Both in my private practice as well as amongst my peers, I hear more and more that children are having trouble transitioning from one activity or situation to another. So much so that parents are seeking help from therapists and teachers.
Why are children struggling in this area? And why more now than in the past?
Is it because parents are talking more about these situations or has the incidence of such struggles increased? There is no clear answer to this question. What is clear is that many children in our community are suffering.
If the actual reasons for the reluctance to transition are not clearly understood, how can parents help their children?
1. Validate their feelings.
First and foremost, kids need to have their feelings validated. Brushing off their concerns does not help the situation and also sends the message that what they feel is not important to you. This is probably the opposite message that you are trying to convey.
2. Understand that kids get ‘stuck’ when they feel safe in their current environment.
If children are reluctant to try new activities, it is because they feel safe and secure in their current environment. If this were not the case, they would be more likely to seek new opportunities and different activities.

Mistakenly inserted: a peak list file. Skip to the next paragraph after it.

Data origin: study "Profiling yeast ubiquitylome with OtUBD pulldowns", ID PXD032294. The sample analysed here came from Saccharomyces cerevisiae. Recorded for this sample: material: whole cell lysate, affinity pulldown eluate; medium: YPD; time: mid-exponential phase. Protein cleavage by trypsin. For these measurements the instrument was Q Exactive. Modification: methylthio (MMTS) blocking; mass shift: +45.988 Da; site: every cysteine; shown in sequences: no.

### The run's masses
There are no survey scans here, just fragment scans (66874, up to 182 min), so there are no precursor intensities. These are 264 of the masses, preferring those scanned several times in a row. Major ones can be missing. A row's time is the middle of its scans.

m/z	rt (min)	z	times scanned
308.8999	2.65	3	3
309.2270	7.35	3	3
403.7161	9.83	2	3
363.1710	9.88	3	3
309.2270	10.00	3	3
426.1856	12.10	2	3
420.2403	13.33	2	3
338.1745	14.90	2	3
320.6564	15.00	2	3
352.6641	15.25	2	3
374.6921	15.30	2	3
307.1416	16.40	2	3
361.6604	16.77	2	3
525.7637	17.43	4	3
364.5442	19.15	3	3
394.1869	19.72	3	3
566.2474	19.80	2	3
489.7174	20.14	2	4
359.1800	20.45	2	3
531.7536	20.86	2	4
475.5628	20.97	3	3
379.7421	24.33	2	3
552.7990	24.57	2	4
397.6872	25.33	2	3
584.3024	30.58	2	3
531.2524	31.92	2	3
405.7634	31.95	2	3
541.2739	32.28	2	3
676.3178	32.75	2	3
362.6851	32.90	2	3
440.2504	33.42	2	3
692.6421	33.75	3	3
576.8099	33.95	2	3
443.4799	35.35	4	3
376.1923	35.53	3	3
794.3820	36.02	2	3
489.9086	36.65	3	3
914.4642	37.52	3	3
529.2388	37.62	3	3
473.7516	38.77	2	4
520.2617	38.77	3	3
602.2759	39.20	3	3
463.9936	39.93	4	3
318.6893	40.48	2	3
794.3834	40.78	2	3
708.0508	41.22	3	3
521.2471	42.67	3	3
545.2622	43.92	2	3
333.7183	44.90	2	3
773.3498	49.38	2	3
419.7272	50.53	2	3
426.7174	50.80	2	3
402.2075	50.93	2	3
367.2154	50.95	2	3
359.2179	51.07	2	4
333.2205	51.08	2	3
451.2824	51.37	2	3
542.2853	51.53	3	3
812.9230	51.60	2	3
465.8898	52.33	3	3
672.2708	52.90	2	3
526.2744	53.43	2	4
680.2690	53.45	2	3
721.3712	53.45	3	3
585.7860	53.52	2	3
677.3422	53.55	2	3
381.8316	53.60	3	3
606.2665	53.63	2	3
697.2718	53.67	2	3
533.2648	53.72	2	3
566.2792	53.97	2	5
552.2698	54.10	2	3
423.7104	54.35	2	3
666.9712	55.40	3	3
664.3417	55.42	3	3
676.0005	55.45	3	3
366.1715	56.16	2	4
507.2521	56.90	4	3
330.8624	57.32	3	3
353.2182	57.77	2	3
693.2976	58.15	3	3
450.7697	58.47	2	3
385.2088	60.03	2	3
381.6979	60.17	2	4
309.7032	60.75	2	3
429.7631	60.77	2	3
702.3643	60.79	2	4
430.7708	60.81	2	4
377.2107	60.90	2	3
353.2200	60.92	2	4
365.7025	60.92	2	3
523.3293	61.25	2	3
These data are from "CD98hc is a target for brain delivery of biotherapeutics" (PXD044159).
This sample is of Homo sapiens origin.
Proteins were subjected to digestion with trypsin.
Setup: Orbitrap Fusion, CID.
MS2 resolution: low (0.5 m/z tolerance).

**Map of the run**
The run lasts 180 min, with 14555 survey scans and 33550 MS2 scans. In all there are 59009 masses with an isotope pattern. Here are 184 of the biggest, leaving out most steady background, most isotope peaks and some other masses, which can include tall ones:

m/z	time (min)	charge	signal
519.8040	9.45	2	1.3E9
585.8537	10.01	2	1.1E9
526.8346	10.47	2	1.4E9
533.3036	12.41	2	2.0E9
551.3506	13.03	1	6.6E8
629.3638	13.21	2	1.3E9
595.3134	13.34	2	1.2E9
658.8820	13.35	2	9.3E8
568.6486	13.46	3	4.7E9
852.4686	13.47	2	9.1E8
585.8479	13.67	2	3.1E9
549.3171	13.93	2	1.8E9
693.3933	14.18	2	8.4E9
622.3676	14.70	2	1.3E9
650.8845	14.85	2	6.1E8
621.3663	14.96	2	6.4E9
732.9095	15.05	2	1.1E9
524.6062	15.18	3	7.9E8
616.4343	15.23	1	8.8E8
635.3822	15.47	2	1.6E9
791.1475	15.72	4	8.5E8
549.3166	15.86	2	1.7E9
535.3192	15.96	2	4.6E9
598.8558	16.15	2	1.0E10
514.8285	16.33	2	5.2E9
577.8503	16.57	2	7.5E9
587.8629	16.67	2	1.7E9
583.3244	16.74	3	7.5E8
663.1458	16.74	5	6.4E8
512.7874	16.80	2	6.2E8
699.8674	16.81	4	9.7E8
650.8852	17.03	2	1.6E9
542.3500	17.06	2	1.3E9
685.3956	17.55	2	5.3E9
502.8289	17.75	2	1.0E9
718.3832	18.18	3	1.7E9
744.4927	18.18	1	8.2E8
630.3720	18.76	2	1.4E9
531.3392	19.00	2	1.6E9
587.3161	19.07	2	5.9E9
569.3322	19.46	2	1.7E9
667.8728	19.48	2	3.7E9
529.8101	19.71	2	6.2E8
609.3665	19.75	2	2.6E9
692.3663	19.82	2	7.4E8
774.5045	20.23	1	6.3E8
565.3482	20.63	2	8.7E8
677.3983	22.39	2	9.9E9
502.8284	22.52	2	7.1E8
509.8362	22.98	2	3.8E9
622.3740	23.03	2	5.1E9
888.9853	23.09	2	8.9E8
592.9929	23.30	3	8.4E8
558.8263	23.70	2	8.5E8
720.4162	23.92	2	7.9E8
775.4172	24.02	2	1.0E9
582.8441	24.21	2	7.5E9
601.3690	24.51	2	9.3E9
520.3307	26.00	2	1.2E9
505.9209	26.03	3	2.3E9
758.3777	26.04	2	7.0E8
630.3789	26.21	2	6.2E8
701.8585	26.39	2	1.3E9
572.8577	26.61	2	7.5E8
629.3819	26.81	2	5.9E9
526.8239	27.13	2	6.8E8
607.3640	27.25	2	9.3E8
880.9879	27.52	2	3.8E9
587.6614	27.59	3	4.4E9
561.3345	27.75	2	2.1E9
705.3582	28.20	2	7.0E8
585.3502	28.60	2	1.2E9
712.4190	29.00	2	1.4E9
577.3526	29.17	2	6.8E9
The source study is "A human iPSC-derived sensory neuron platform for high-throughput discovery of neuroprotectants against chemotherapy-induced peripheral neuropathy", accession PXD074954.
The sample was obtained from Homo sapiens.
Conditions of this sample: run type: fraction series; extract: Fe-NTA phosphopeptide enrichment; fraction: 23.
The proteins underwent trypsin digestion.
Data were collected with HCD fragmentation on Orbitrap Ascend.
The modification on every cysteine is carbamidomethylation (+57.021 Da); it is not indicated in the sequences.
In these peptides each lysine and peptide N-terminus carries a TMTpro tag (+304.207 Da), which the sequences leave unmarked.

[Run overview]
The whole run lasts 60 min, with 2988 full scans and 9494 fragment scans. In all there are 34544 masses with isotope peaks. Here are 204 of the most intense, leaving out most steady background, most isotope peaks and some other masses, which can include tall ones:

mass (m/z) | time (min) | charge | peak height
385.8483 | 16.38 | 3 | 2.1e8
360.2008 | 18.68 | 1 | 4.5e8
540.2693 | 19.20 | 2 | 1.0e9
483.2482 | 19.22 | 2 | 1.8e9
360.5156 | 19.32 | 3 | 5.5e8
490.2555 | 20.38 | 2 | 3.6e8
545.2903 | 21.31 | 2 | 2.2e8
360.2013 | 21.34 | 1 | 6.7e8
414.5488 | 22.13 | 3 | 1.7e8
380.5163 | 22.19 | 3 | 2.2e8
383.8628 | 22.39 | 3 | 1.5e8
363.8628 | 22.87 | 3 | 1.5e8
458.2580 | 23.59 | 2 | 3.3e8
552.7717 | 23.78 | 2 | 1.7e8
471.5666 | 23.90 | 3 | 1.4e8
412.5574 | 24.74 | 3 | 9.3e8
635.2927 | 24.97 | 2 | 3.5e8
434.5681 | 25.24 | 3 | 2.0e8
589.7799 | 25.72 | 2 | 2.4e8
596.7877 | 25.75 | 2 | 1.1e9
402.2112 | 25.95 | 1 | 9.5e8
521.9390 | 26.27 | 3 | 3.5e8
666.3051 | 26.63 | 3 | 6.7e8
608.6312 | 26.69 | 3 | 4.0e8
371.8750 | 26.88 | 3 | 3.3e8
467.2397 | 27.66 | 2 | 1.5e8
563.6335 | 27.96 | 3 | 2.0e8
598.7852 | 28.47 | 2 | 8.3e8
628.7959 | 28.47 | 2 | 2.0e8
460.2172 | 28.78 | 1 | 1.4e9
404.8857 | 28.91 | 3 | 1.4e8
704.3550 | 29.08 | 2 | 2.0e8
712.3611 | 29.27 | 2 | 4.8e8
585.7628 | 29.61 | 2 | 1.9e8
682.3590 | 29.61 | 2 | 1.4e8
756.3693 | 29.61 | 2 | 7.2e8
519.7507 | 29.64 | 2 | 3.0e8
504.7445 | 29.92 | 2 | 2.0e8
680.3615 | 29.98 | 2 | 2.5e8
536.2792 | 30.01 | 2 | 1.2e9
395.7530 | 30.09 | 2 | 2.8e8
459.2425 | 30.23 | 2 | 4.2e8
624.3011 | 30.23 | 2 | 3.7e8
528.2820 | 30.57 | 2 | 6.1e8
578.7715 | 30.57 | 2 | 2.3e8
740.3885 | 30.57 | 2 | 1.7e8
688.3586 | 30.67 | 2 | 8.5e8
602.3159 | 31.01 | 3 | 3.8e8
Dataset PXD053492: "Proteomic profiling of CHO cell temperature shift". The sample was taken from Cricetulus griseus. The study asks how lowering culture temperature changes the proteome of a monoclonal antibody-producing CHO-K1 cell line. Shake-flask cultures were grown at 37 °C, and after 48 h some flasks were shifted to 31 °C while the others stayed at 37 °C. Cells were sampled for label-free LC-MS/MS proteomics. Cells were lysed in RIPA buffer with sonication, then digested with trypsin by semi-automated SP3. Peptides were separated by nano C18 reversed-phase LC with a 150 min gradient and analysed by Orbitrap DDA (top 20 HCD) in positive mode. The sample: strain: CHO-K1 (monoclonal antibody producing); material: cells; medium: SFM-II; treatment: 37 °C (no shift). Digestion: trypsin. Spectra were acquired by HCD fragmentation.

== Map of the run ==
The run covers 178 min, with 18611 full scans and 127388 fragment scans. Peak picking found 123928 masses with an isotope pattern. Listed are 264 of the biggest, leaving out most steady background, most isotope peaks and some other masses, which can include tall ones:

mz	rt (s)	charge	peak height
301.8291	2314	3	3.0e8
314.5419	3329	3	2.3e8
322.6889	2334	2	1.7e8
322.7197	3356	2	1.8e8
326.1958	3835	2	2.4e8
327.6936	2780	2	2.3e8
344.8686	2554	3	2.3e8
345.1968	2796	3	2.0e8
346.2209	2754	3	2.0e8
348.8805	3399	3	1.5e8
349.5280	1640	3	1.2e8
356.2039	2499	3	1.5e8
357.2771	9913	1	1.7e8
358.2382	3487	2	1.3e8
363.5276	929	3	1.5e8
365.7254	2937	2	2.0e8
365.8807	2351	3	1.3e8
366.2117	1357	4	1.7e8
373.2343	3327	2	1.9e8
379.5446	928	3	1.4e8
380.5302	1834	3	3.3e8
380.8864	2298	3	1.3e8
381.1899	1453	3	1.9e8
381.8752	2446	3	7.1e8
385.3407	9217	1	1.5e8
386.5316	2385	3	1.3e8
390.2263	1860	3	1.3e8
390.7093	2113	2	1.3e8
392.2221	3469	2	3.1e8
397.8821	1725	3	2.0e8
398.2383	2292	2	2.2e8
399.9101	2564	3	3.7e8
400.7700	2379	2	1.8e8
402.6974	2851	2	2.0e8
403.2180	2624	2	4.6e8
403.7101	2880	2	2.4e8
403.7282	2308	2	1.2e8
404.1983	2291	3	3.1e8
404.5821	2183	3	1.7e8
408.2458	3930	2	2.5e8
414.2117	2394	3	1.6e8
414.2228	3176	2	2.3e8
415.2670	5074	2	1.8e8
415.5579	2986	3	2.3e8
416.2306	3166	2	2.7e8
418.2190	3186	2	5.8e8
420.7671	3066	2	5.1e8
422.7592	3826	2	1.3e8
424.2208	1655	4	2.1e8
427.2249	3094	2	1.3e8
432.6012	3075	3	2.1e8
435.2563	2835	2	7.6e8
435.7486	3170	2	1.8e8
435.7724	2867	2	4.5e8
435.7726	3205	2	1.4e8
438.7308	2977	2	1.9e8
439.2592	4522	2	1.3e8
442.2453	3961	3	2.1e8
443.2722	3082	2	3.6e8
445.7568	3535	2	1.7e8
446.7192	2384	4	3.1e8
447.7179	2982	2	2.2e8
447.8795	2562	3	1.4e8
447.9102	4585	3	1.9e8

3. Always give your children a ‘Heads Up’.
Explain to your children how much time they are allowed to engage in a certain activity. This sets expectations for them and gives them parameters. This way children will know that after the given period of time, they will have to transition to something else.
It is also helpful to establish an unspoken signal between you and your child, such as a nod, or a scratch to the nose. Do whatever you can to make the transitions as easy as possible for them. Whatever you do, ensure the signal is agreed upon by both of you so there is no opportunity for misunderstanding.
4. Avoid arguing right before a transitional period.
Save the discipline for later if the behavior warrants it. It is also helpful to look for natural transitional periods. For example, “When your TV show is over, it is time to get ready for bed.” This is a natural transitional period, and will go a lot farther than, “It’s 8PM. TV is off. Time for bed.” You want to send a message that conveys structure and discipline while also considering your child’s feelings.
Additionally, try to give your children something to look forward to when they leave a situation. For instance, if there is cooperation around getting ready for bed, let them know ahead of time that you’ll reward them with an extra-long snuggle, two books to read, etc.
5. Continue to be sensitive to your children’s needs.
If it appears that your children are struggling with a transition, actively listen to their concerns. Bend down and make eye contact with them. Touch their shoulder. Give them reassurance. And look for signs that help is needed before the anxiety about the transition spirals to the point where there is no turning back.
It is ultimately up to you to make transitions as easy as possible for your children.What works for one does not necessarily work for another, even within the same family. You know your children best. Listen to their cues. Hear their concerns.
Children learn by example. It is our job as parents to help our children adapt to life’s circumstances and to understand their place in the world with as much love and support as possible surrounding them.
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